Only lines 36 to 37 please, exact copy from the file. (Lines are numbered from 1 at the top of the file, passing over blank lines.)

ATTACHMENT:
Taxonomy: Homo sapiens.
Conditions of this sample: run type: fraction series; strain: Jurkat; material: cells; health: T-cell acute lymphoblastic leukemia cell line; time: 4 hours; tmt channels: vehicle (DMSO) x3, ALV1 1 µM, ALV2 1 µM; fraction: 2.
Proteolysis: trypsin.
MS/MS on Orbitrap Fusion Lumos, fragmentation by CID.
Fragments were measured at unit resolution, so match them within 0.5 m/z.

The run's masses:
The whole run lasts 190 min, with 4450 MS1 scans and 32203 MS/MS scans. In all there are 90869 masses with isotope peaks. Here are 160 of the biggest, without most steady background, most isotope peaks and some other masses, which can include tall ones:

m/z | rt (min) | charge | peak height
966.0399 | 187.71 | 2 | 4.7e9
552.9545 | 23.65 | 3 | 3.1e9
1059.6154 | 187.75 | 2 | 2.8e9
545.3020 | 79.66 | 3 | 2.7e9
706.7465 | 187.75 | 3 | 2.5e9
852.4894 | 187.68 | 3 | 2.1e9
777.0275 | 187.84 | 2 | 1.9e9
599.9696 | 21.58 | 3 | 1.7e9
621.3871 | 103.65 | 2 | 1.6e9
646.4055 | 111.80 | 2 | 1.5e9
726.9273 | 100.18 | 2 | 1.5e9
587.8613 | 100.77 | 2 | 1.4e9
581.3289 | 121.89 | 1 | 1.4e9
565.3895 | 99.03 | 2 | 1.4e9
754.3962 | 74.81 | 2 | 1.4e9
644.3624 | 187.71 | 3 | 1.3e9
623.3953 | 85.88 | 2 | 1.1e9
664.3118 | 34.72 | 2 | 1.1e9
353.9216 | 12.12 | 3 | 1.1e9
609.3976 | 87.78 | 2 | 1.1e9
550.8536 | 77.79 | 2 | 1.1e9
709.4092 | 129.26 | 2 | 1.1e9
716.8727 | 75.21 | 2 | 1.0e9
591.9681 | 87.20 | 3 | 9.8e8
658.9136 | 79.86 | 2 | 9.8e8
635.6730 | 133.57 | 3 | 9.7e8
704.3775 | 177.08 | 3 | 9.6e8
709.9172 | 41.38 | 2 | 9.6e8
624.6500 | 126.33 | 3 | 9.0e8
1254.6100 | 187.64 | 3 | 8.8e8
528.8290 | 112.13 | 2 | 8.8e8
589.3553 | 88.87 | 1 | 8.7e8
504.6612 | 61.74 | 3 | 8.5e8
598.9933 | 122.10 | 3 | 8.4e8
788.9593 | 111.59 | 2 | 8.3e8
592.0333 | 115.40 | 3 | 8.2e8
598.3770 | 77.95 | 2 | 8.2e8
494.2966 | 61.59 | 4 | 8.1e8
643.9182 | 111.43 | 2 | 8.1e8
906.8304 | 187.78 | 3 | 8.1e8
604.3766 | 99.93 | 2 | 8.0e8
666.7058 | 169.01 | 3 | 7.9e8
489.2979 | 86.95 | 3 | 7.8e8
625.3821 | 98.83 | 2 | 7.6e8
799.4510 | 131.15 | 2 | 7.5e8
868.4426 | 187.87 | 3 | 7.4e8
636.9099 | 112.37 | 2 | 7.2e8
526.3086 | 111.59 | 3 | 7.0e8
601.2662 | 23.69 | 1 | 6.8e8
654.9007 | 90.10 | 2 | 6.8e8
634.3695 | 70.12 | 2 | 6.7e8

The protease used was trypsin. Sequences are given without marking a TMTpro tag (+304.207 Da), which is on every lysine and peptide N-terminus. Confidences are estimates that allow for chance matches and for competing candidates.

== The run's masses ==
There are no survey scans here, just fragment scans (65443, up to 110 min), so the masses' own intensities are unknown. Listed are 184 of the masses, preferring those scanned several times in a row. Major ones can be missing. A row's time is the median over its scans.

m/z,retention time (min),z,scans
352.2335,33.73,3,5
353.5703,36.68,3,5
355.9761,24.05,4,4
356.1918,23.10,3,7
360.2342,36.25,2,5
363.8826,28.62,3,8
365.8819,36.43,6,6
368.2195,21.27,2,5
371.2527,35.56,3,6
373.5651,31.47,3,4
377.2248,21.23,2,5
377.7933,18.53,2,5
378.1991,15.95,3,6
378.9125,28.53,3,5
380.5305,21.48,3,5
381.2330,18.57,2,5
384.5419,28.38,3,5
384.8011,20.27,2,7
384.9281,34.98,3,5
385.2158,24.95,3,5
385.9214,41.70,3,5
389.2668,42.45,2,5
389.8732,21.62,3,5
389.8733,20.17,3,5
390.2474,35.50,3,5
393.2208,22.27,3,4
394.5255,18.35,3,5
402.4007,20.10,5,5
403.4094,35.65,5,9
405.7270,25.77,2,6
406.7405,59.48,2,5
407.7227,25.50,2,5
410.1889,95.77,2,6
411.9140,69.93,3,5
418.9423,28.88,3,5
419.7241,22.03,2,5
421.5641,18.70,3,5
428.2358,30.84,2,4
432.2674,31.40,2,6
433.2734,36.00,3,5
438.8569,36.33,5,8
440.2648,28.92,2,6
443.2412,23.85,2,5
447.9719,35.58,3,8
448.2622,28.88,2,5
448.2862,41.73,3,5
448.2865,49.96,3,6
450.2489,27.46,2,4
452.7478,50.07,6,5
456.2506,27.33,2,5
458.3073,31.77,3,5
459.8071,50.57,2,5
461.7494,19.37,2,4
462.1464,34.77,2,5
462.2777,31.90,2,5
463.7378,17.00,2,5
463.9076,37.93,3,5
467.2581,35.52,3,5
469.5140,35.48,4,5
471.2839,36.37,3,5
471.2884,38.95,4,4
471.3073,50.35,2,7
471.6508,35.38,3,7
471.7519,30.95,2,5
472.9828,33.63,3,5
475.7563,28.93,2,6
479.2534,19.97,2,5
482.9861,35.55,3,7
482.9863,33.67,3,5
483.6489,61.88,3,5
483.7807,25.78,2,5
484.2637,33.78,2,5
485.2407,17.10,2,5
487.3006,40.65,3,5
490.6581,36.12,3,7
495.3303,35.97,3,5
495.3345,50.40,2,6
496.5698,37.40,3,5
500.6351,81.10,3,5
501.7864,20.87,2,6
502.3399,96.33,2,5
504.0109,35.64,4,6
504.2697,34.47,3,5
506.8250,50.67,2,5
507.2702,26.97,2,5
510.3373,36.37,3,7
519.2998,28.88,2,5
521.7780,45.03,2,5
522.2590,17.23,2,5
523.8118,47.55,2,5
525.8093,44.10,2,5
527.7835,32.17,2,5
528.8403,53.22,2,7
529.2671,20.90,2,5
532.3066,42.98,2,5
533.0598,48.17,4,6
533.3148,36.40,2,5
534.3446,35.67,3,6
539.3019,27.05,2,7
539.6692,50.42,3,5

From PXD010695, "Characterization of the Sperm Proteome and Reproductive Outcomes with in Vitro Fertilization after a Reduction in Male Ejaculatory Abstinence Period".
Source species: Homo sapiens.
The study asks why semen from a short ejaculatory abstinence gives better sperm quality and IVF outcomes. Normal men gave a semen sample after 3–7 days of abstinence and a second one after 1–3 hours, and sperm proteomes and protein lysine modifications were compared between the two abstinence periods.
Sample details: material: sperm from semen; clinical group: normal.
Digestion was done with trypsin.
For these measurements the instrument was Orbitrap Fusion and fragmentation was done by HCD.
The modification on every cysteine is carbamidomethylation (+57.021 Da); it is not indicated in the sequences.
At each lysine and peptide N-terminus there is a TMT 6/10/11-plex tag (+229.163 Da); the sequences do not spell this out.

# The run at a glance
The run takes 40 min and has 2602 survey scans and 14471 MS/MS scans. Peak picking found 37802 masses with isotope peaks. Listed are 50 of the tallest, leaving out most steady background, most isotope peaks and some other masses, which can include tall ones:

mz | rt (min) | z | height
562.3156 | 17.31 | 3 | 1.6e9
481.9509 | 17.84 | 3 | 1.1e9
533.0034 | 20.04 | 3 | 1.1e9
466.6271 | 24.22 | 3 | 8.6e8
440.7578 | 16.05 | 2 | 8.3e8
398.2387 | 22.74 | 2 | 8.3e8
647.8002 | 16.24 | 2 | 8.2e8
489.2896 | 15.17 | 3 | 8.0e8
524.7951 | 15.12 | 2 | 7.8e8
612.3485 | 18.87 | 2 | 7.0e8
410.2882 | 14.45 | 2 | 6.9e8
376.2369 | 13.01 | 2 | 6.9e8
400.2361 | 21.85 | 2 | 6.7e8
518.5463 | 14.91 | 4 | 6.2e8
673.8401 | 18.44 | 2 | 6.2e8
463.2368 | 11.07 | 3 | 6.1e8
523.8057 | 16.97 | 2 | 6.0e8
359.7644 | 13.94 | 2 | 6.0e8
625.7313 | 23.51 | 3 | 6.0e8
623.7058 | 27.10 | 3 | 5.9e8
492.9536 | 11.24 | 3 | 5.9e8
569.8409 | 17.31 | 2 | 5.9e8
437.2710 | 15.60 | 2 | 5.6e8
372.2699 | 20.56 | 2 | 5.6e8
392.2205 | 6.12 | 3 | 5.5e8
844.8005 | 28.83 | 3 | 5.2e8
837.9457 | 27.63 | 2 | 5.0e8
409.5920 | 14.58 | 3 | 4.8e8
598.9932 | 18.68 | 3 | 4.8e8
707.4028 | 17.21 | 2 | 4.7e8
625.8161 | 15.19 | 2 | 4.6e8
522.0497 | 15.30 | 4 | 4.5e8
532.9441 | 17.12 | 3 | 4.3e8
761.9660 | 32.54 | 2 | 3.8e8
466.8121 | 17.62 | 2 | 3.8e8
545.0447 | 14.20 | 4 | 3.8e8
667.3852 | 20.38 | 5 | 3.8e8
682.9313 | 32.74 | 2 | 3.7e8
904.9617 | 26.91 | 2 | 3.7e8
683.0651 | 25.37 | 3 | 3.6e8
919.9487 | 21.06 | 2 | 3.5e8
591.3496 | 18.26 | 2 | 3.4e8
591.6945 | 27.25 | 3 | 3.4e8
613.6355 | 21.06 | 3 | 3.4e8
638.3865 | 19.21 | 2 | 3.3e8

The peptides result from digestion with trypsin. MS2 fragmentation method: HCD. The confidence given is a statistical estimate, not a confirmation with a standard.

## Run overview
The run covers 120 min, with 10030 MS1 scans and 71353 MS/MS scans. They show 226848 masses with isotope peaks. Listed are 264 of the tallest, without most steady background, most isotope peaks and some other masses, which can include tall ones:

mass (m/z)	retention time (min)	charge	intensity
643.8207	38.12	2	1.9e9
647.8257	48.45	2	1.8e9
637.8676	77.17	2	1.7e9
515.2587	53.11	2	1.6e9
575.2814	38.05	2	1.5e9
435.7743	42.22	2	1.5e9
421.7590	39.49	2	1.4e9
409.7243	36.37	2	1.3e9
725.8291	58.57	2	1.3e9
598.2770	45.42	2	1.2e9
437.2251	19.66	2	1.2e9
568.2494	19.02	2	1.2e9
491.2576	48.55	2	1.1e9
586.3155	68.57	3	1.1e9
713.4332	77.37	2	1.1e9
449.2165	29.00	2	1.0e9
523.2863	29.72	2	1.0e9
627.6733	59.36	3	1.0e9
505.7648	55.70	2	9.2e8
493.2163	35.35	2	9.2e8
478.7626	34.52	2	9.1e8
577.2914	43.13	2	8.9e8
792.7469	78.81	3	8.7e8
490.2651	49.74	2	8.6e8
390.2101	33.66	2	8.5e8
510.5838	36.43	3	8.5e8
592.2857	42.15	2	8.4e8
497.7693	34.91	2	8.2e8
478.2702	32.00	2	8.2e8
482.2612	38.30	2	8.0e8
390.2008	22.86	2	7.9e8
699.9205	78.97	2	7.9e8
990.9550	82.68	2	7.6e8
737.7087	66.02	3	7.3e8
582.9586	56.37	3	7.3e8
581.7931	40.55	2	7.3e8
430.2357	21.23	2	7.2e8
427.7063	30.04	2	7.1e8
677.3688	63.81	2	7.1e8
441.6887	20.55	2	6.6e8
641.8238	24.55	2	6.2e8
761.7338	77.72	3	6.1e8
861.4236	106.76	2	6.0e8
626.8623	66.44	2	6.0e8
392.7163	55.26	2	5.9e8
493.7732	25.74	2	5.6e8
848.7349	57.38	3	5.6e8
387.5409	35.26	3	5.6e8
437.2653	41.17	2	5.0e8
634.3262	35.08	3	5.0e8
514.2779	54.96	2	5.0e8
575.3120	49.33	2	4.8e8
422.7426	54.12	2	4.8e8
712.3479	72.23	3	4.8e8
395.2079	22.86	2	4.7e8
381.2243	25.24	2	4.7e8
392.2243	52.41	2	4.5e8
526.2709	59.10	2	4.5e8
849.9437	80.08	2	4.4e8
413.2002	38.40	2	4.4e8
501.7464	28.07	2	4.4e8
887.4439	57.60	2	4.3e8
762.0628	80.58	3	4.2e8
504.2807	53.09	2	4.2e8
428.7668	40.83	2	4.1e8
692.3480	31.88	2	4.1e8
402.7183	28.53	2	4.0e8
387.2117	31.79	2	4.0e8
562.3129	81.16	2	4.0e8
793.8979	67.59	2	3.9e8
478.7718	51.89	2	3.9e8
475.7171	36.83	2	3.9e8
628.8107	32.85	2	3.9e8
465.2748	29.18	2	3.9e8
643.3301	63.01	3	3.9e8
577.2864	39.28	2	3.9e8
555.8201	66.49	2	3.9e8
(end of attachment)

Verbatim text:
709.9172 | 41.38 | 2 | 9.6e8
624.6500 | 126.33 | 3 | 9.0e8